• 14. 1.1.3 STORAGE Portion of the precipitation falling on land surface which does not flow out as runoff gets stored as either as surface water bodies like Lakes, Reservoirs and Wetlands or as subsurface water body, usually called Ground water. Ground water storage is the water infiltrating through the soil cover of a land surface and traveling further to reach the huge body of water underground. 14
  • 15. 1.1.3 STORAGE As mentioned earlier, the amount of ground water storage is much greater than that of lakes and rivers. However, it is not possible to extract the entire groundwater by practicable means. It is interesting to note that the groundwater also is in a state of continuous movement – flowing from regions of higher potential to lower. The rate of movement, however, is exceptionally small compared to the surface water movement. 15
  • 16. The following definitions may be useful: Lakes: Large, naturally occurring inland body of water Reservoirs: Artificial or natural inland body of water used to store water to meet various demands. Wet Lands: Natural or artificial areas of shallow water or saturated soils that contain or could support water–loving plants. 16
  • 17. 1.1.4 EVAPOTRANSPIRATION Evapotranspiration is actually the combination of two terms – evaporation and transpiration. The first of these, that is, evaporation is the process of liquid converting into vapor, through wind action and solar radiation and returning to the atmosphere. Evaporation is the cause of loss of water from open bodies of water, such as lakes, rivers, the oceans and the land surface. It is interesting to note that ocean evaporation provides approximately 90 percent of the earth’s precipitation. 17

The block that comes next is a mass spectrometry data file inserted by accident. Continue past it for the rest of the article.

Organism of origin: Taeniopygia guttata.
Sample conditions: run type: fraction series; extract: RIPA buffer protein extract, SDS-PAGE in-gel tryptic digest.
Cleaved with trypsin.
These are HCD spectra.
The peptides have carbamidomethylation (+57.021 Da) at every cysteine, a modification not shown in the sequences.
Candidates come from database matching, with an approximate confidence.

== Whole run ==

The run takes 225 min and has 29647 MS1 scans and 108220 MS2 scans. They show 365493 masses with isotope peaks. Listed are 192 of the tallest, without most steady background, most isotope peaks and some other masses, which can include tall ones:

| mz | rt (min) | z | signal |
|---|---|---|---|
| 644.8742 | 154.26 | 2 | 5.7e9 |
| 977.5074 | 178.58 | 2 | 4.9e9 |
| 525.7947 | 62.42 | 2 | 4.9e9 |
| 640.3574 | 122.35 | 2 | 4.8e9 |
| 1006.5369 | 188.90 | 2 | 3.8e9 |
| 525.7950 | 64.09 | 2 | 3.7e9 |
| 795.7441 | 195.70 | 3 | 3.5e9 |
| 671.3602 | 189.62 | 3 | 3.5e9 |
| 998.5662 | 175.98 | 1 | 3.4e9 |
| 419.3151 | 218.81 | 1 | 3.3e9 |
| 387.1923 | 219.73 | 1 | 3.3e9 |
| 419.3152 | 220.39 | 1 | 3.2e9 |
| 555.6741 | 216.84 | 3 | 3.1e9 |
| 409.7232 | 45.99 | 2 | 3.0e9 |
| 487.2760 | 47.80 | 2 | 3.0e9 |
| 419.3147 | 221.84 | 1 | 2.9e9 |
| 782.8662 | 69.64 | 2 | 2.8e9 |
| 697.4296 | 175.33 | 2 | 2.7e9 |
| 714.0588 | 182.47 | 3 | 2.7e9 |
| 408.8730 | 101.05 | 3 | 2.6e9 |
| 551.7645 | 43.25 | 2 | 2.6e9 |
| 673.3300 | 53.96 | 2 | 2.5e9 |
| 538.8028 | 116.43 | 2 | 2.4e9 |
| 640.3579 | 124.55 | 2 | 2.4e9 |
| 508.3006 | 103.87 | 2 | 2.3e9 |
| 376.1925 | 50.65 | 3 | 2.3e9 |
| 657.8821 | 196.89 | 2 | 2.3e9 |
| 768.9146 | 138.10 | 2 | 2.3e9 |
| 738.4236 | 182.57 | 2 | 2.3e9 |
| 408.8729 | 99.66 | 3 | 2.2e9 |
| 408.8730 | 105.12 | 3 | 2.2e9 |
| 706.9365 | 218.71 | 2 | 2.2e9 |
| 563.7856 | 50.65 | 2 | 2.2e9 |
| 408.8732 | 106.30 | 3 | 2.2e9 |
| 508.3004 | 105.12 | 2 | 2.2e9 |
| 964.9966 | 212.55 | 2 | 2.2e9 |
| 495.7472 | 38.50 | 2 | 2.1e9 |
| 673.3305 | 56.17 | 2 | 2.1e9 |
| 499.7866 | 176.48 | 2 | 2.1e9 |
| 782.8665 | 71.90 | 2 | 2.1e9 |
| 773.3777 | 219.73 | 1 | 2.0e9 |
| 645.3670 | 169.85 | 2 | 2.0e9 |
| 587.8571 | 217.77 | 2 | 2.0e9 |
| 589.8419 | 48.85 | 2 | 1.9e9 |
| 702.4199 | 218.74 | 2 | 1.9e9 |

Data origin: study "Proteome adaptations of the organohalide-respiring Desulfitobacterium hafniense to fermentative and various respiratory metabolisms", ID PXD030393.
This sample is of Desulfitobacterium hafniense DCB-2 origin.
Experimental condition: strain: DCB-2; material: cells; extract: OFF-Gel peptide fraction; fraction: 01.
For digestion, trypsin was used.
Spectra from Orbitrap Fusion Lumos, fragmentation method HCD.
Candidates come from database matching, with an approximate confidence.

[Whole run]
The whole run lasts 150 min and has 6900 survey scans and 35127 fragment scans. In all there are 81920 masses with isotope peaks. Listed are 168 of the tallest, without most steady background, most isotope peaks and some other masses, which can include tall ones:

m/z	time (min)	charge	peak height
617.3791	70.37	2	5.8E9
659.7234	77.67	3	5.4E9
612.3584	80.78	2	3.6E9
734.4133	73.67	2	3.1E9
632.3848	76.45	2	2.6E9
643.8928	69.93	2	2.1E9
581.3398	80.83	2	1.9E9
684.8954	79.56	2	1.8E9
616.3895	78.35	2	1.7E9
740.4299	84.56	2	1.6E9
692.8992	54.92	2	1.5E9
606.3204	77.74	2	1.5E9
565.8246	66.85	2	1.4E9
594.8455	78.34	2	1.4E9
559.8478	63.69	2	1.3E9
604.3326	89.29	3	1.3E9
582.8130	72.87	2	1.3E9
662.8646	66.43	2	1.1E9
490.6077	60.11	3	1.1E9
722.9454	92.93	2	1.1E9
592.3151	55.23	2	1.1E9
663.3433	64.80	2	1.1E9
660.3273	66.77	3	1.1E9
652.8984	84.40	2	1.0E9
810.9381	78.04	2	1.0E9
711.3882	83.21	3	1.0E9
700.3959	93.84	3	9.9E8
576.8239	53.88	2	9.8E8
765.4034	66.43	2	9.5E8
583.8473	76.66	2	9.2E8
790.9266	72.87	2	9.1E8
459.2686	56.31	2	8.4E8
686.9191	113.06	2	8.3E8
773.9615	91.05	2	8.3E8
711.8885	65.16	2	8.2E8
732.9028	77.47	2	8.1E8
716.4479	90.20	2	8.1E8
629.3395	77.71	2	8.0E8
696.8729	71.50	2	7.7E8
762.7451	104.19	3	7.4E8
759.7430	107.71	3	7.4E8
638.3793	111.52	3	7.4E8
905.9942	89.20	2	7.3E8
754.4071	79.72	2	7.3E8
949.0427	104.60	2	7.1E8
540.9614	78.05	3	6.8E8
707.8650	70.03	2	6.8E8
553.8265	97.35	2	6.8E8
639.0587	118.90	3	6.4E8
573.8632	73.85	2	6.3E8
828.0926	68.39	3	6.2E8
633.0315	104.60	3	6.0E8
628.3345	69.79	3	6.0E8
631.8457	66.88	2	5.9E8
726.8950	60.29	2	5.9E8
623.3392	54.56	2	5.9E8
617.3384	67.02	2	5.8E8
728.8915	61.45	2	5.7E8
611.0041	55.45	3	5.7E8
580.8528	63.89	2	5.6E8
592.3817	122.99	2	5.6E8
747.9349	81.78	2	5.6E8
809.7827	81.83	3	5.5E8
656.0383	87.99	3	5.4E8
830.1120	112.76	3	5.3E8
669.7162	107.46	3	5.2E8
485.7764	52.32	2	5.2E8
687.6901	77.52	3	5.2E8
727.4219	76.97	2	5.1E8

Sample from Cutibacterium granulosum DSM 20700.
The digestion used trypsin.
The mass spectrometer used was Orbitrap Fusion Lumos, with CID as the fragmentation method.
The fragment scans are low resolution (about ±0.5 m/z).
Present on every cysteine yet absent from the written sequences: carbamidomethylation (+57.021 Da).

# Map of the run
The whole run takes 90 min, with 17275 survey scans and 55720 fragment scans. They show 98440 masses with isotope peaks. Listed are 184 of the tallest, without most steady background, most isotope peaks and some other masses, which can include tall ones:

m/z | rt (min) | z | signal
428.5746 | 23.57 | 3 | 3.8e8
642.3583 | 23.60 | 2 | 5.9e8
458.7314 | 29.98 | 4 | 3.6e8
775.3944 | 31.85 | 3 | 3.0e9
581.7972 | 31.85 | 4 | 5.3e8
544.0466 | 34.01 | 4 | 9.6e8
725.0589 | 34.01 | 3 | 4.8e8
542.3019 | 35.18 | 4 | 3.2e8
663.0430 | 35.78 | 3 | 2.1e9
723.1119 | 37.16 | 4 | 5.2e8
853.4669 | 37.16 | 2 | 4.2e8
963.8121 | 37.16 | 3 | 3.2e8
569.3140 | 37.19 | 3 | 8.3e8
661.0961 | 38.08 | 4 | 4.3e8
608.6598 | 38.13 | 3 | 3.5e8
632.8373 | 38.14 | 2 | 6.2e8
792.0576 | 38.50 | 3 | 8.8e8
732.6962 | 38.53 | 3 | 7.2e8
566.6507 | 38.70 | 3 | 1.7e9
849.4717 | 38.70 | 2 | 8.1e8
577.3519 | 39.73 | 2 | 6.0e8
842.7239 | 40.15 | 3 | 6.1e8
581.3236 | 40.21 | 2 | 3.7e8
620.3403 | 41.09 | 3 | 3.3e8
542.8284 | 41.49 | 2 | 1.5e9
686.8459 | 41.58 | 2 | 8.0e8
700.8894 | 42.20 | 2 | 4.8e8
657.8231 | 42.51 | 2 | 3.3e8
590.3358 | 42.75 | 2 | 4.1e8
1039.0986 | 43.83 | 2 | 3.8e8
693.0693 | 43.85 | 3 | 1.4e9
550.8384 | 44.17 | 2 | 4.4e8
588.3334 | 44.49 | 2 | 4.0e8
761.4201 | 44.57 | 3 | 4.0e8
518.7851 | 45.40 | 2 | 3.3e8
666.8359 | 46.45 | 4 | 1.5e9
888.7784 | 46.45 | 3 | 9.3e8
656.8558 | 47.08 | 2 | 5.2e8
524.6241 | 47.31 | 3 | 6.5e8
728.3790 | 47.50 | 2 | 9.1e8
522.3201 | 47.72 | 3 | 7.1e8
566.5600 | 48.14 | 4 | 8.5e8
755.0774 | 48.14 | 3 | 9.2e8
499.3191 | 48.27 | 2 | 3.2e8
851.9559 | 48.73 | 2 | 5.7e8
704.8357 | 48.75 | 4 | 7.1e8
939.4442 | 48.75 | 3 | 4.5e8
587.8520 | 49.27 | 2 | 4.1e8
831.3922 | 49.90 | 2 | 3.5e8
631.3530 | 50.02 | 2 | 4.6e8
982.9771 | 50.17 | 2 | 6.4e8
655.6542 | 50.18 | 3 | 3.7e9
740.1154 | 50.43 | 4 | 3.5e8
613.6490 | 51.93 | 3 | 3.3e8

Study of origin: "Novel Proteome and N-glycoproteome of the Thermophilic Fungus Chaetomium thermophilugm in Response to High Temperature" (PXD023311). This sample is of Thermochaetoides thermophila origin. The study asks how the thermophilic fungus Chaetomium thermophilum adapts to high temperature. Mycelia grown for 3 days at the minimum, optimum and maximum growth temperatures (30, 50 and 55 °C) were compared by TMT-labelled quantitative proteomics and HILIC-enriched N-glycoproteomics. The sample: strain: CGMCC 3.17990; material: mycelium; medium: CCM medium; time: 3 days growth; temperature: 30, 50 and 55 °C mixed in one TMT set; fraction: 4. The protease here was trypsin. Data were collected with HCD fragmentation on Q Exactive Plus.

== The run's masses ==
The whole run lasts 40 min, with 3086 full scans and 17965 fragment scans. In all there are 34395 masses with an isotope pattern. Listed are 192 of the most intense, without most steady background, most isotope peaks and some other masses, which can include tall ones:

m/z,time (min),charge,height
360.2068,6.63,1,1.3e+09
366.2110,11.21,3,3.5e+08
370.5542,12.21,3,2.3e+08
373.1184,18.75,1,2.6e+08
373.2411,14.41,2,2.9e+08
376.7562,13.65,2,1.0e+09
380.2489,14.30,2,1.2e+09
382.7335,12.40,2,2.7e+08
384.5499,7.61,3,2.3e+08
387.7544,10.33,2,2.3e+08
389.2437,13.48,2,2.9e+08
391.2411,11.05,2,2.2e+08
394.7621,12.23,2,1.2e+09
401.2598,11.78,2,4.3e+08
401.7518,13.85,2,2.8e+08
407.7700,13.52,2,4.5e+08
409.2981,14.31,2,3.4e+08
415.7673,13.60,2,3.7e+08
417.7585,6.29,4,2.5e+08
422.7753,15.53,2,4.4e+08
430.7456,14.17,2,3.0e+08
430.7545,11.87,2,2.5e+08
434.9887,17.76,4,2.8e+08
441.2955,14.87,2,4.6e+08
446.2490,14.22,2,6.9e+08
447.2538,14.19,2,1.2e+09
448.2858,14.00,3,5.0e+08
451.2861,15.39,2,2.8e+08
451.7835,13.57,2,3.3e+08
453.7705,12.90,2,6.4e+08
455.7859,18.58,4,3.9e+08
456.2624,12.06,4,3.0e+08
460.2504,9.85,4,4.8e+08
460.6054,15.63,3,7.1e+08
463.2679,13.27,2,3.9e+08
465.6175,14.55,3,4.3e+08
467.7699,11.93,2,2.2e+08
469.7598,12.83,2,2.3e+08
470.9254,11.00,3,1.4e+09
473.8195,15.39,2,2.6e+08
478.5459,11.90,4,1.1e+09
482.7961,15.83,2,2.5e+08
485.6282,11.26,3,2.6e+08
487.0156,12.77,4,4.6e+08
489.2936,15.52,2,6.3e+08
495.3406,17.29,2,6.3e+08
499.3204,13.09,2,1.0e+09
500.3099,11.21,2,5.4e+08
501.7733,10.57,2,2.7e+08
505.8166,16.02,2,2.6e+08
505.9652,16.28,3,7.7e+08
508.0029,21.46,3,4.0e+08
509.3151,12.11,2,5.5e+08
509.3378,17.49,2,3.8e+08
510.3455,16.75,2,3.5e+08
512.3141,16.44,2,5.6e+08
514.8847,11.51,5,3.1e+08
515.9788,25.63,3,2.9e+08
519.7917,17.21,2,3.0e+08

• 18. Transpiration is the process by which water molecules leaves the body of a living plant and escapes to the atmosphere. The water is drawn up by the plant root system and part of that is lost through the tissues of plant leaf (through the stomata). In areas of abundant rainfall, transpiration is fairly constant with variations occurring primarily in the length of each plants growing season. However, transpiration in dry areas varies greatly with the root depth. Evapotranspiration, therefore, includes all evaporation from water and land surfaces, as well as transpiration from plants. 18
  • 19. DEVELOPMENT OF WATER RESOURCES Due to its multiple benefits and the problems created by its excesses, shortages and quality deterioration, water as a resource requires special attention. Requirement of technological/engineering intervention for development of water resources to meet the varied requirements of man or the human demand for water, which are also unevenly distributed, is hence essential. 19
  • 20. The development of water resources, though a necessity, is now pertinent to be made sustainable. The concept of sustainable development implies that development meets the needs of the present life, without compromising on the ability of the future generation to meet their own needs. This is all the more important for a resource like water. Sustainable development would ensure minimum adverse impacts on the quality of air, water and terrestrial environment. 20
  • 21. . 21